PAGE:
ST. PETERSBURG — The plumes of oil snaking through the depths of the Gulf of Mexico definitely came from BP's Deepwater Horizon gusher, scientists at the University of South Florida announced Friday.
This marks the first official confirmation that BP's spill, which began gushing in April, is the source of the undersea oil, USF chemical oceanographer David Hollander said.
The reason he's sure: Chemical fingerprints don't lie. His team was able to match oil droplets found in plumes beneath the ocean to samples provided by BP.
The finding should forever alter the belief that an oil spill is confined to the surface.
"What we have learned completely changes the idea of what an oil spill is," Hollander said. "It has gone from a two-dimensional disaster to a three-dimensional catastrophe."
While the oil that floats atop the waves decays into tar balls, the oil droplets below the surface stay liquid far longer, Hollander said. The droplets registered on the USF instruments at concentrations just short of the level considered poisonous to humans, he said.
"They're just below toxic," he said.
This also means BP and its partners should bear the expense for dealing with any effects on marine life in the areas where the plumes were found, he said. It also helps explain some of the discrepancies between how much oil was spewing from the broken rig versus how much showed up on the surface.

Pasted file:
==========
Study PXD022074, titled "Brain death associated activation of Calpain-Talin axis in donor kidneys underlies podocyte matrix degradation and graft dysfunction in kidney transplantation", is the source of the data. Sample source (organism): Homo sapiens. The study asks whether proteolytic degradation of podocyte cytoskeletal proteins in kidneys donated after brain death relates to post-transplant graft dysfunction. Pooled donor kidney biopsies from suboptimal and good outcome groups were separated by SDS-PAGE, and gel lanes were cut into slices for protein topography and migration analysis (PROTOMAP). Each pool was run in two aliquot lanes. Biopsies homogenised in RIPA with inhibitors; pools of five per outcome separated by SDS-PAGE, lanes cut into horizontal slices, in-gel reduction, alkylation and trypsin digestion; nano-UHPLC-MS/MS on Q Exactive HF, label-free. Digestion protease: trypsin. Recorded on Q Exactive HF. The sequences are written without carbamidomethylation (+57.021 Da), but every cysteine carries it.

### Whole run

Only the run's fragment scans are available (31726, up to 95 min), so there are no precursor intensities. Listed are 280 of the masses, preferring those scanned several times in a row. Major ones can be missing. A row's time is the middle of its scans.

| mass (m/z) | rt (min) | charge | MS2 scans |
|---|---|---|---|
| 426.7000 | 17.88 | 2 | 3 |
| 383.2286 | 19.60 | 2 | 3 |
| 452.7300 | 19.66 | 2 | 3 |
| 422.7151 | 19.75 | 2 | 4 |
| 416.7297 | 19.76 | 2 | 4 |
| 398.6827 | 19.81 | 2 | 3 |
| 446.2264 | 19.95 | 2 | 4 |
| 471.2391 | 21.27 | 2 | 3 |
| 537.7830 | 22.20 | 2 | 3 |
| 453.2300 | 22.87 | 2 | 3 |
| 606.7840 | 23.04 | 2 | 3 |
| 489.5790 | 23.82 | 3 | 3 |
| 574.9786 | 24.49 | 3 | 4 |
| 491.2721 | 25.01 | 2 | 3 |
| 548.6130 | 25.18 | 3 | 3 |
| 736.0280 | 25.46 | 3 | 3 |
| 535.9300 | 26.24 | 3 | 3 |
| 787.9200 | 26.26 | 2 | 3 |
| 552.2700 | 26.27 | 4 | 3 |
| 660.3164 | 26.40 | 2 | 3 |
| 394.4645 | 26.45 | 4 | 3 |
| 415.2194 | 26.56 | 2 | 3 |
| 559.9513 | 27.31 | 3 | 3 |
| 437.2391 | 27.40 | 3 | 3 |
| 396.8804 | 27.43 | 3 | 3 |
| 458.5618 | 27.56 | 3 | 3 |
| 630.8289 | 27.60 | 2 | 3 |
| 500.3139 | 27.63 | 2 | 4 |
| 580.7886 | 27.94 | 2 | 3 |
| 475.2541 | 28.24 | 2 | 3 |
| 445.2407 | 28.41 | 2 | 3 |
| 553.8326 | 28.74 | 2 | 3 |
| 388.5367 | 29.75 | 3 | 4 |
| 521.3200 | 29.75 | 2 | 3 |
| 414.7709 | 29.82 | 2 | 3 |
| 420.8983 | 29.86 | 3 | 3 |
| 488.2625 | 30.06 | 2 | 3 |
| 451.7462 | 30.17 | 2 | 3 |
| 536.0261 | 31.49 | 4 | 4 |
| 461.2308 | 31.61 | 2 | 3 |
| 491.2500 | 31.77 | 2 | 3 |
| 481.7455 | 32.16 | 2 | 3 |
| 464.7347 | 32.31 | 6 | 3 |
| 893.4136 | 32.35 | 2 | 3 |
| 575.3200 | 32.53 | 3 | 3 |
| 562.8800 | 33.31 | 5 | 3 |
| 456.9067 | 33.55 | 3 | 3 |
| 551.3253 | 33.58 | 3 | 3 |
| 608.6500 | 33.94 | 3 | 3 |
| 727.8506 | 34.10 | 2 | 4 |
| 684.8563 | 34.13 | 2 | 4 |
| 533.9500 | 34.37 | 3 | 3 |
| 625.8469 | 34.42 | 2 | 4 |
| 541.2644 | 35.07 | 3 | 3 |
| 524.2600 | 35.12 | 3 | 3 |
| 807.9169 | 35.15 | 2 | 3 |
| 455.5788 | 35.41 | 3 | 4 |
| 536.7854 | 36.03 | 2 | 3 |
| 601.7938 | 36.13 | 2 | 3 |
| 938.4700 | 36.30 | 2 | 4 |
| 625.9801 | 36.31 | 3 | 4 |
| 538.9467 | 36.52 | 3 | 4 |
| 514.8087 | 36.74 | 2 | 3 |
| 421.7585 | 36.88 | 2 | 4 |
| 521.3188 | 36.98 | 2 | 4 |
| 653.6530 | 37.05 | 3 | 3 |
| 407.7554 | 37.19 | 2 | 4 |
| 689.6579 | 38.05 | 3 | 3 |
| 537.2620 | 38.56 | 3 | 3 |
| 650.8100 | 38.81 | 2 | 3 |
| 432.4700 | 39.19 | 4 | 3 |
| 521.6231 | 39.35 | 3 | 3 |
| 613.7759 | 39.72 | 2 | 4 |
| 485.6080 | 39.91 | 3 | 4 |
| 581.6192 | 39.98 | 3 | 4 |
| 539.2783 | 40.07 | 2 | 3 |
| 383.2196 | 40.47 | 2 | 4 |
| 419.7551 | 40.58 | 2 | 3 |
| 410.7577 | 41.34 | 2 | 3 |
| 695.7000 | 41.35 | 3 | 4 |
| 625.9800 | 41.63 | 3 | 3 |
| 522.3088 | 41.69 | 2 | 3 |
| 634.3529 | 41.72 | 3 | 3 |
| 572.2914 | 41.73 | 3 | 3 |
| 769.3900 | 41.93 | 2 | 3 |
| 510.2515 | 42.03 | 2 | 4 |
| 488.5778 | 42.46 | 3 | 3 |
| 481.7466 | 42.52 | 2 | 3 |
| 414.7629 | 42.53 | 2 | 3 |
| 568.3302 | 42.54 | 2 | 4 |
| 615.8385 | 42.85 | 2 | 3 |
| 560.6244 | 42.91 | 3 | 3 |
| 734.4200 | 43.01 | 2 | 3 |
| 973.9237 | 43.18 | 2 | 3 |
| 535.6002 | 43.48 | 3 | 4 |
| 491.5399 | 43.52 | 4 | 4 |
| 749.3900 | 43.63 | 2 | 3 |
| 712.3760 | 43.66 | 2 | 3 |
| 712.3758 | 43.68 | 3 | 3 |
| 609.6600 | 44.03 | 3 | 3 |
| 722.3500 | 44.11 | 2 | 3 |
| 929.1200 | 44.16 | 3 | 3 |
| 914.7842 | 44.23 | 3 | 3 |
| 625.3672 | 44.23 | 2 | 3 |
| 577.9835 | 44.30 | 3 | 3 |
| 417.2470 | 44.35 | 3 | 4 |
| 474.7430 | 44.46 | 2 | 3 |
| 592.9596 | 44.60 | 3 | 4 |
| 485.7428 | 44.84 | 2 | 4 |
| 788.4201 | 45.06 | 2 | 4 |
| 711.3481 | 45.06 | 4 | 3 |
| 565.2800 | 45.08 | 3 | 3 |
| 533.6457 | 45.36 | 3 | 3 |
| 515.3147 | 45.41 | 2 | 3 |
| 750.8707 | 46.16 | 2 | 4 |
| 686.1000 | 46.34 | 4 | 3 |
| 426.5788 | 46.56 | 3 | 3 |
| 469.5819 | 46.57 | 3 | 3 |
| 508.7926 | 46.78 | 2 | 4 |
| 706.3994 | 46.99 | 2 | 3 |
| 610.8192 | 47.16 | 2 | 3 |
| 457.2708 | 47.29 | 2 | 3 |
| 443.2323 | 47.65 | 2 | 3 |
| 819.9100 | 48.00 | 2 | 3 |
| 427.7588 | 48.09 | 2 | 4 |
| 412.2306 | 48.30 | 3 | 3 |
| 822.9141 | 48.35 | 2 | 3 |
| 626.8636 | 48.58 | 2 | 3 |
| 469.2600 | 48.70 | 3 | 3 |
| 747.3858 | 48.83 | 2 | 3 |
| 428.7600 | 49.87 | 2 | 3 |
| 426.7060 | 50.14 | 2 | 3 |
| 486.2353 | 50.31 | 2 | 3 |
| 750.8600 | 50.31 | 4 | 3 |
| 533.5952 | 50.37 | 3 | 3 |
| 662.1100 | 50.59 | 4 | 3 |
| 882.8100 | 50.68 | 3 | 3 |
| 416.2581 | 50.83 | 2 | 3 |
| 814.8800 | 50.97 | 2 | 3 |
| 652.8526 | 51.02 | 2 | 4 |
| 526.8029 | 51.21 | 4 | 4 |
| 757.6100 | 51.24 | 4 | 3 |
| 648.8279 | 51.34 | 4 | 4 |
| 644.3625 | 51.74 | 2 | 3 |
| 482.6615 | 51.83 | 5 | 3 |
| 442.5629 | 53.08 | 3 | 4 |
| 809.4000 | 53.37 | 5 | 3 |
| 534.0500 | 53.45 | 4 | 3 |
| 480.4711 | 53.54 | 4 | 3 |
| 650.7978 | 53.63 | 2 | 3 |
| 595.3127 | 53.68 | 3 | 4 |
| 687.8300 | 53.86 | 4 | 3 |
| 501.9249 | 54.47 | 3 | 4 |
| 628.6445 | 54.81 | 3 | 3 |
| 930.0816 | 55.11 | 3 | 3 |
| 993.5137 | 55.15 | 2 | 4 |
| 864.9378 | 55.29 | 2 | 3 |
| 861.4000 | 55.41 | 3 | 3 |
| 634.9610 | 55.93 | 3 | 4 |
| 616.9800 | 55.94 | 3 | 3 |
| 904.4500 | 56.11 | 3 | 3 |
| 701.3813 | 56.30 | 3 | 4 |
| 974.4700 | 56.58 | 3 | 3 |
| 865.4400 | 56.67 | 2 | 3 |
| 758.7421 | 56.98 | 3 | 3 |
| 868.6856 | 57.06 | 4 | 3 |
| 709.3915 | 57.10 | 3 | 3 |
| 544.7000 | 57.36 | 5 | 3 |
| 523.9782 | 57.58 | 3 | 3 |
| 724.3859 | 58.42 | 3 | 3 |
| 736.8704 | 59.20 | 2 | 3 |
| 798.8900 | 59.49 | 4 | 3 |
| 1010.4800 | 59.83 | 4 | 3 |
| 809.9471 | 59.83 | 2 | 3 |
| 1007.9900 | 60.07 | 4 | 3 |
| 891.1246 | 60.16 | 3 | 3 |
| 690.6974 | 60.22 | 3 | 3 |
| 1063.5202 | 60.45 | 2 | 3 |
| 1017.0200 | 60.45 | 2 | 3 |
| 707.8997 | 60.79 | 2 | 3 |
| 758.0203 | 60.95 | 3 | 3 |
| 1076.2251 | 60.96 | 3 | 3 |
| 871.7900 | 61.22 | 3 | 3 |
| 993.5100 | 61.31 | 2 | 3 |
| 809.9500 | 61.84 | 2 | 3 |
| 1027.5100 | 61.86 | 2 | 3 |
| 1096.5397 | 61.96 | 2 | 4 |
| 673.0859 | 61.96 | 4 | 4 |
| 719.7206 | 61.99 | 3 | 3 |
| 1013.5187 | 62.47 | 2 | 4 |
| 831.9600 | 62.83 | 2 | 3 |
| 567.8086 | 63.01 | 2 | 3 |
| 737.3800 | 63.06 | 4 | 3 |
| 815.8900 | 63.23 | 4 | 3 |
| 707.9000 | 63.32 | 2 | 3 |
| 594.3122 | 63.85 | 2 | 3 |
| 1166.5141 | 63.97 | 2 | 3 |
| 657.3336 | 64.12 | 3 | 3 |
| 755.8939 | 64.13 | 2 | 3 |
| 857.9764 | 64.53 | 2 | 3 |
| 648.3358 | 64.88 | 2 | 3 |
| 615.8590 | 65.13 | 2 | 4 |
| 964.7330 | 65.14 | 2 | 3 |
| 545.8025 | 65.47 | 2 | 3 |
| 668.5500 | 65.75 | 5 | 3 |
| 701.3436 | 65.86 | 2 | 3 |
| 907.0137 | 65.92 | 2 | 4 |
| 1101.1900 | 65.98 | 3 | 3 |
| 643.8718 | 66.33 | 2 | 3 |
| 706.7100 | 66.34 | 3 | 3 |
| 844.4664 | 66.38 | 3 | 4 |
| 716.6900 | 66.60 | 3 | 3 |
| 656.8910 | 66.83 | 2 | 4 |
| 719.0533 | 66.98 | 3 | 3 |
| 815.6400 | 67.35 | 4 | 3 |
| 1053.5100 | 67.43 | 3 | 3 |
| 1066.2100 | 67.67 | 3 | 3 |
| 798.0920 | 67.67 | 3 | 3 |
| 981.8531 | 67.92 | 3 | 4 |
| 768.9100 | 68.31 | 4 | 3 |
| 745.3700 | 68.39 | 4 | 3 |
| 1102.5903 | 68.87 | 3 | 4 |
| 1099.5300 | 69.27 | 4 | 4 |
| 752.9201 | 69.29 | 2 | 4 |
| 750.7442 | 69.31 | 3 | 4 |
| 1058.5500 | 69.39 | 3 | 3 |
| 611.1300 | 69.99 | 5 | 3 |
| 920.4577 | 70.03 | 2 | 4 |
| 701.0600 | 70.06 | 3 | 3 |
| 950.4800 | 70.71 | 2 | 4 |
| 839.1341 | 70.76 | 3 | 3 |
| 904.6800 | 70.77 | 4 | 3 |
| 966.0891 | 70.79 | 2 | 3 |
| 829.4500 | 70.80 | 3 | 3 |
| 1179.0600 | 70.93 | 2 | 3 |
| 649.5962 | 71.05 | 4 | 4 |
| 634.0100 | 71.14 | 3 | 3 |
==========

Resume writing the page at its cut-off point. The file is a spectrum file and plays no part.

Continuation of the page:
There remain plenty of unknowns, including whether the undersea plumes were the result of BP spraying thousands of gallons of chemical dispersants directly at the gusher a mile below the surface.
Also unknown: the effect on fish, shrimp and other marine life. The microscopic oil droplets could be absorbed by tiny animals at the base of the food chain, eventually contaminating larger creatures.
A USF research ship found the invisible droplets in samples from 10 locations that, when pieced together, showed two separate plumes. One lay 45 nautical miles north-northeast of the Deepwater Horizon site, while the other was 24 nautical miles east of the rig.
One plume stretched for 20 miles, the other for 22. The shorter one was deeper — about 3/4 of a mile below the surface, compared with half a mile deep for the longer plume.
Hollander and other scientists took the samples in May. They located the undersea oil clouds after models created by USF ocean circulation expert Robert Weisberg predicted that underwater currents would push the oil toward the north-northeast.
When Hollander announced the discovery of the plumes June 8, BP officials scoffed. Everyone knew oil floated on the surface, they insisted. At first they would not hand over any samples from the Deepwater Horizon spill so USF could see if they matched.
BP at last relented and delivered a 2-liter sample to Hollander on June 25. Hollander credited state Rep. Kathy Castor, D-Tampa, for pushing BP to give the USF scientists what they needed.
When BP finally handed over the sample, Castor pointed out they had no reason to hold back: "There's plenty of oil."